Homophobia in Poland is on the rise with about a third of the country now declared an “LGBT-free zone.” More than 80 Polish municipal and local governments, covering an area larger than the size of Hungary, have announced themselves as “free from LGBT ideology,” coupled with local laws that encourage intolerance toward LGBTQ people. The Atlas of Hate, an interactive map of Poland created by local activists, delineates these anti-gay zones as part of the LGBTQ community’s efforts to fight the proliferation of bigotry.
The Atlas of Hate map is the work of activists Pawel Preneta, Paulina Pajak, and Jakub Gawron. It outlines regions that have adopted the “anti-LGBT declaration” (colored in red); others that have rejected it (green); and regions where extremist lobbying activities are being conducted to adopt the declaration (yellow). The map was launched in November of 2019 and continues to be updated.
In addition, users from other countries can check a spreadsheet to see if their city or province has a partnership with a Polish “LGBT-free zone.”
Gawron, a 38-year-old database administrator living in the city of Rzeszów in southeastern Poland, told Hyperallergic in an email that the project aims to “alert public opinion to threats coming from Christian fundamentalists.”
“We wanted to summarize the local governments’ resolutions in a simple and accessible form,” Gawron wrote. “The resolutions are dispersed, and too difficult to track by journalists who usually have too little time for that.”
The zones started in reaction to a declaration in favor of LGBTQ rights signed in February 2019 by Warsaw’s then-newly elected mayor Rafał Trzaskowski. The discriminatory motions are shepherded by the ruling Law and Justice (PiS) party led by Jarosław Kaczyński.
Kaczyński, who in the past maligned migrants as carriers of “parasites and protozoa,” condemned the Warsaw mayor’s pro-LGBTQ declaration as “an attack on the family and children” and asserted that non-heteronormative relations are an “imported” ideology. Kaczyński was joined by Marek Jedraszewski, the archbishop of Krakow, who called the “LGBT ideology” a “rainbow plague.”
In May of 2019, Polish police arrested human rights activist Elżbieta Podleśna for holding posters of the Virgin Mary with a halo around her head and shoulders in the colors of the LGBTQ flag during the Equality March in the city of Częstochowa. The activist was charged with “offending religious beliefs,” which is illegal in Poland.
In July of 2019, the conservative Gazeta Polska newspaper issued “LGBT-free zone” stickers to readers. Facing backlash from activists, Polish opposition and diplomats, the newspaper’s editor in chief Tomasz Sakiewicz defended the move, saying: “what is happening is the best evidence that LGBT is a totalitarian ideology.”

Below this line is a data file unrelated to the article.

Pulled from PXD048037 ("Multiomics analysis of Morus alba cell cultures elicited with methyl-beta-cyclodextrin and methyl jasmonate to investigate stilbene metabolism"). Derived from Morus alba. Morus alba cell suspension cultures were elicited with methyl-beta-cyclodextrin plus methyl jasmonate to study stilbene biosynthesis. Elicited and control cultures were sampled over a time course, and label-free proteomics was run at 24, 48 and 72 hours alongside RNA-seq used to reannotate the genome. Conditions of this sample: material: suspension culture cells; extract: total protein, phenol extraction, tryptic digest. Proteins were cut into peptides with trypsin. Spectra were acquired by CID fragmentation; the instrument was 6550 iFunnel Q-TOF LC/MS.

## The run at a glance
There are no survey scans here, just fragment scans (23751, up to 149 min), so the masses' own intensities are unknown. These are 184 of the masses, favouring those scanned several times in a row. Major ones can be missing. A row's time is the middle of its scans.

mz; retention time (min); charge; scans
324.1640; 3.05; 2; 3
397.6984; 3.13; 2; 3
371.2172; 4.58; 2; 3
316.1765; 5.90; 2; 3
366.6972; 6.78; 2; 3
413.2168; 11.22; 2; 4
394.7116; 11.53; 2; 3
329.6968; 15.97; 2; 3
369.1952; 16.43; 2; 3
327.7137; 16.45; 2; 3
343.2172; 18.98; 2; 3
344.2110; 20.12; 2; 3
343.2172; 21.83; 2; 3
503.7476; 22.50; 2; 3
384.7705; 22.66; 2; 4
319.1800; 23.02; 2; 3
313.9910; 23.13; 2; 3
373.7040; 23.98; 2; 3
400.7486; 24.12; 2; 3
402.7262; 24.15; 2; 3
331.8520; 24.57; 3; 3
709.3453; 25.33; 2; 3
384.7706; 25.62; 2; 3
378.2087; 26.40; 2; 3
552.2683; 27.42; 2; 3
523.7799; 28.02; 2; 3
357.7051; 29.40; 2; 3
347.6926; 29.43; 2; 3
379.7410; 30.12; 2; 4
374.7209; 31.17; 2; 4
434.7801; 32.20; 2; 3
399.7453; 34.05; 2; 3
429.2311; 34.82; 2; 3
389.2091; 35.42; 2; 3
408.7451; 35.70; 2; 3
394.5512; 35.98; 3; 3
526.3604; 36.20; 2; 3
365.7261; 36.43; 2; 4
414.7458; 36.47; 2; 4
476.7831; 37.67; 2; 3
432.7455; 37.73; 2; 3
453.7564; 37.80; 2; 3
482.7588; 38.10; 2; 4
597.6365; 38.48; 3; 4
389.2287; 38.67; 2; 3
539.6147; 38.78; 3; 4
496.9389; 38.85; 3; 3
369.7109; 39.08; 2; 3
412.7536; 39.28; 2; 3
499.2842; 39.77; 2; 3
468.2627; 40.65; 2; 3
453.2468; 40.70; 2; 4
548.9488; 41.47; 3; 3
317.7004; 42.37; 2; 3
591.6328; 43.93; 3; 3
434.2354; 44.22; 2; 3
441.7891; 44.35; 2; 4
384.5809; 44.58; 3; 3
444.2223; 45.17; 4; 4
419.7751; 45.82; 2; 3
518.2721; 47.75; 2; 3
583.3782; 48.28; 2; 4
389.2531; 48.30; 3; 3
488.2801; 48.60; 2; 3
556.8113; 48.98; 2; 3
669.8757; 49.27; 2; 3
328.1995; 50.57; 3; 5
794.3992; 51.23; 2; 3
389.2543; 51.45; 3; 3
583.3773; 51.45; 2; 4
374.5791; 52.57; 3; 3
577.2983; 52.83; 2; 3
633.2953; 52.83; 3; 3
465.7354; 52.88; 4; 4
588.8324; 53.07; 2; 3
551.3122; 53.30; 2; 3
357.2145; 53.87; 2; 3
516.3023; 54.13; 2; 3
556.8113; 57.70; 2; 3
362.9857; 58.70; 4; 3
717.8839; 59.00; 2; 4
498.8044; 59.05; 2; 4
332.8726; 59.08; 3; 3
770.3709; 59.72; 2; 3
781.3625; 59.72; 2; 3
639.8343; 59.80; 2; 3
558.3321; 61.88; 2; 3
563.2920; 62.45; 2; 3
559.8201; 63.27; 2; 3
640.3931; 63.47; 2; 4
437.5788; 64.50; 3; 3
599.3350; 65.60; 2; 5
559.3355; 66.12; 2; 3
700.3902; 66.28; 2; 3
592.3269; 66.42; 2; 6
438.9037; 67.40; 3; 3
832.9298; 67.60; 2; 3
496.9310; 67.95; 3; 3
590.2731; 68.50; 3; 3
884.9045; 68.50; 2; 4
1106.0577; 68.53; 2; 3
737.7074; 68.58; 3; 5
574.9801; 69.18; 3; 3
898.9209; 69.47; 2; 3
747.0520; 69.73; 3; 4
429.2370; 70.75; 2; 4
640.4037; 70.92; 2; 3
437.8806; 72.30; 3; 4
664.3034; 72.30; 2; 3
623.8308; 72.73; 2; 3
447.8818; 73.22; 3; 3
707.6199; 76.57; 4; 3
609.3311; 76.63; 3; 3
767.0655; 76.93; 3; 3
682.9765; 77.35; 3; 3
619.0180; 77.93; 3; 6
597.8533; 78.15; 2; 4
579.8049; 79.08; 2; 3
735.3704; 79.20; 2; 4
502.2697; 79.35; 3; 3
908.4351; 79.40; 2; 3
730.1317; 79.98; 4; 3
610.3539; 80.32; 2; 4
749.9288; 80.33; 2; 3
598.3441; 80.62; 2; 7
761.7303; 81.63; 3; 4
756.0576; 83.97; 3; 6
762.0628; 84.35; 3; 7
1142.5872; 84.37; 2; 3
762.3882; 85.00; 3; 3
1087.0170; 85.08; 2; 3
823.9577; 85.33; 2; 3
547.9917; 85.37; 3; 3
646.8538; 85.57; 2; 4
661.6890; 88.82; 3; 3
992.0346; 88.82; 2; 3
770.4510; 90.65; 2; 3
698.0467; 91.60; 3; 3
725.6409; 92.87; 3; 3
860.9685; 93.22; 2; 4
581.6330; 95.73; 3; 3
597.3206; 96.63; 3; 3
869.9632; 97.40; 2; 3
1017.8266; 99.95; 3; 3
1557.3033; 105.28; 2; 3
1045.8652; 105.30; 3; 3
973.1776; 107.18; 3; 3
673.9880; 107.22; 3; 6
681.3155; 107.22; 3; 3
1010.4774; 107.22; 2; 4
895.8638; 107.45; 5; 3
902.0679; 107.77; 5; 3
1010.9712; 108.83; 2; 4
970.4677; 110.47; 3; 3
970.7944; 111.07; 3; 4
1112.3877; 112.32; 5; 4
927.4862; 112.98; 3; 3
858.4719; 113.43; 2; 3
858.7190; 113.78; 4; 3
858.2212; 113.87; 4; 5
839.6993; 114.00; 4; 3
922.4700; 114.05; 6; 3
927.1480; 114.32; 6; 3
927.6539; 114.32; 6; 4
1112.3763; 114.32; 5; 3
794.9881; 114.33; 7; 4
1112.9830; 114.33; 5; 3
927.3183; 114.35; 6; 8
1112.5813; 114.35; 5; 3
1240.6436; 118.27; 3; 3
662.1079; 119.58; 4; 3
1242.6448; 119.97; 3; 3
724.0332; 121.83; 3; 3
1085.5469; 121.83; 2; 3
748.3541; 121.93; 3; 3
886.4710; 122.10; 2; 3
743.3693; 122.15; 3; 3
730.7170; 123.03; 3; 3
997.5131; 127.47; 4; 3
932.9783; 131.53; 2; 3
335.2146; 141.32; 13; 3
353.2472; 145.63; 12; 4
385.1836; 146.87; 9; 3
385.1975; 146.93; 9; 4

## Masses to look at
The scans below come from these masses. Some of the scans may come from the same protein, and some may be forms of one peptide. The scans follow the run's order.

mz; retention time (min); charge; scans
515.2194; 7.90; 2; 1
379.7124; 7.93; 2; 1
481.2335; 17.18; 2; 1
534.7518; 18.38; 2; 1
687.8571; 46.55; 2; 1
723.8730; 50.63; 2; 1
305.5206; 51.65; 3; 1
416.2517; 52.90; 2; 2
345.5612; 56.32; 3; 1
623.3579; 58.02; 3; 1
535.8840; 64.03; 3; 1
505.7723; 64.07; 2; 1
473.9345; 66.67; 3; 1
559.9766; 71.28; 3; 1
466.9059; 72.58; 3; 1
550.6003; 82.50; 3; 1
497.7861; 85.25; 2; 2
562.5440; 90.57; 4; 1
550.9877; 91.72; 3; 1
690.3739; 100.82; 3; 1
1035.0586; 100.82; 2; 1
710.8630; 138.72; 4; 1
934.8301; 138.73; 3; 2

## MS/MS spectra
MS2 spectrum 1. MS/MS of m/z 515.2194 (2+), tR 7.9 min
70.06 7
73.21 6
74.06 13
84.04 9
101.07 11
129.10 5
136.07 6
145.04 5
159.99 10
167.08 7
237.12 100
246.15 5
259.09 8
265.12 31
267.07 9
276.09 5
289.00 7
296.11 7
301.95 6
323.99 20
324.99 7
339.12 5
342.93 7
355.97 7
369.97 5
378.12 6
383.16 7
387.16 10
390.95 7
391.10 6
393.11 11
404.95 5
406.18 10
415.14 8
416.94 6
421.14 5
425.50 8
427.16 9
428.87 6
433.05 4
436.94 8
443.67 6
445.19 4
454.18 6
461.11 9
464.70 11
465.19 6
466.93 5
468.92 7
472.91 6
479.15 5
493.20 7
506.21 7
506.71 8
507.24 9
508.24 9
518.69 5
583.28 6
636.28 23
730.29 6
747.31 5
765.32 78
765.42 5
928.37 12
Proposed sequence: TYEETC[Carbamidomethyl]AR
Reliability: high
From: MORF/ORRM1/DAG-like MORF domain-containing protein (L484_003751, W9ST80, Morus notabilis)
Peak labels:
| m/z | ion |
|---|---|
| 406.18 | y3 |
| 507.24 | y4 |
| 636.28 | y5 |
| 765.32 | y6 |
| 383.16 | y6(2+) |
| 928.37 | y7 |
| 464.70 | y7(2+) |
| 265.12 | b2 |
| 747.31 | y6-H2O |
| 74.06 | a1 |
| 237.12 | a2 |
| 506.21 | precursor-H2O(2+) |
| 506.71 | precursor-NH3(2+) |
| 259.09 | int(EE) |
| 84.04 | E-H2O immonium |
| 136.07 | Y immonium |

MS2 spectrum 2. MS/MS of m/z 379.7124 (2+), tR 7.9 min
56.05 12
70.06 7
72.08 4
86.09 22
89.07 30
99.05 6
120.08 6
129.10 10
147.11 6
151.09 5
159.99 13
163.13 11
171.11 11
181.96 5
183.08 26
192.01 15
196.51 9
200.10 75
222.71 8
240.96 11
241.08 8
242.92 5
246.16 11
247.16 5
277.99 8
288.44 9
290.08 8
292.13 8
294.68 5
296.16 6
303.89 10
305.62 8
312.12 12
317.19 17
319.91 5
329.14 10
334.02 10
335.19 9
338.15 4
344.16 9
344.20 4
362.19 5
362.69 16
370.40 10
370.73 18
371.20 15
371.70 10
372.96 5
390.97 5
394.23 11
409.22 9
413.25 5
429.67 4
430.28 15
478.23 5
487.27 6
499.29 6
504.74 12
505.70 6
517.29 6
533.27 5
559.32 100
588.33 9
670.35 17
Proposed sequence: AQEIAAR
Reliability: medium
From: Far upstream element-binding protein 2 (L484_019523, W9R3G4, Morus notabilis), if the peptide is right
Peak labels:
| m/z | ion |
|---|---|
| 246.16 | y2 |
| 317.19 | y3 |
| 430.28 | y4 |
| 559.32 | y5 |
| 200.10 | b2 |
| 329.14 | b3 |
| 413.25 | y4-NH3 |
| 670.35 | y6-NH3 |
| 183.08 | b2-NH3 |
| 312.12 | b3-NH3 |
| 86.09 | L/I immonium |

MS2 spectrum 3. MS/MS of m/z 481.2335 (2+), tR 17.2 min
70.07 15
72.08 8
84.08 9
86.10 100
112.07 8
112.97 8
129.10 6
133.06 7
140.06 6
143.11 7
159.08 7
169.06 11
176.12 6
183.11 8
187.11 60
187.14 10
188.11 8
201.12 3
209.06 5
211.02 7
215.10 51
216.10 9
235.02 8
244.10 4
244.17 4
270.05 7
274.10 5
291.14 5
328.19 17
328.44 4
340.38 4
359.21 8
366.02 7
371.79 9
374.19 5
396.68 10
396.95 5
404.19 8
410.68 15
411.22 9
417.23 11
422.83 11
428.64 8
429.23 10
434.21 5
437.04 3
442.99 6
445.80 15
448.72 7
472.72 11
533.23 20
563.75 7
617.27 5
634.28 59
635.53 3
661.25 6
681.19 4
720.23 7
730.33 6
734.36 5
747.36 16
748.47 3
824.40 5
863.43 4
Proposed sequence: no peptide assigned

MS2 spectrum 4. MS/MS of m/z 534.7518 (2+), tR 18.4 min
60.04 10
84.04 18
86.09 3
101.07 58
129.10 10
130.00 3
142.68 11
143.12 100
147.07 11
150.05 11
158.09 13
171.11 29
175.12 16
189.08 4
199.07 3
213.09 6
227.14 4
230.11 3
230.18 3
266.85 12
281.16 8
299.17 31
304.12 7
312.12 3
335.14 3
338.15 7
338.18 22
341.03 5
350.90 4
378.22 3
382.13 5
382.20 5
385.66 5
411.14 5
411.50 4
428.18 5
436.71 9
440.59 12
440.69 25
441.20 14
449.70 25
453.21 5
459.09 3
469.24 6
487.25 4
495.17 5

The Warsaw district court ordered the newspaper to stop the distribution of the stickers pending the resolution of a court case. Gazeta’s editor scuffed the ruling as “fake news” and censorship. The newspaper continued to distribute the stickers, but modified the slogan to read “LGBT Ideology-Free Zone.”
While unenforceable and largely symbolic, activists say the declared zones represent an attempt to stigmatize and exclude members of the LGBTQ community.
“The initiators of such resolutions do not want these people to be visible in public life, so they wrap the whole set of equality actions in the pejorative word ‘ideology,’” Gawron wrote.
“The purpose of these resolutions is pressure for local government workers to cease all anti-discrimination and pro-equality measures,” Gawron continued. “Such resolutions, combined with conformism, fear and lack of legal knowledge, can be an effective way of symbolically excluding non-heteronormative people from the public space, starting with educational institutions.”
On the 18th of December 2019, the European Parliament passed a resolution condemning the zones, describing them as part of “a broader context of attacks against the LGBTQ community in Poland, which include growing hate speech by public and elected officials and public media, as well as attacks and bans on Pride marches and actions such as Rainbow Friday.”
Gawron and his project partners used the Atlas of Hate to lobby for the resolution at the European Parliament. But the condemnation did not stop LGBTQ-free zones from expanding in Poland.
According to the map, most of the discriminatory zones are concentrated in Poland’s south-east. Big cities remain relatively safe for members of the community. “Warsaw and big cities in Poland are asylums for the LGBTI community,” Gawron wrote. “It’s where we have clubs, associations, friendly politicians, and marches.”
When asked how these resolutions affect his daily life, Gawron said, “Physical violence is rare but you are accompanied by a constant fear of it erupting, compounded by the suffocating atmosphere and verbal aggression. You know that the police will consider violence for homophobic reasons as unimportant.”
“There is always an anxiety in the back of your head,” Gawron continued. “You maintain superficial social contacts with most people because you assume in advance that they are homophobic. You weigh the words, learn to pass over the facts, sometimes you lie a little so as not to fall into a spiral of hate.”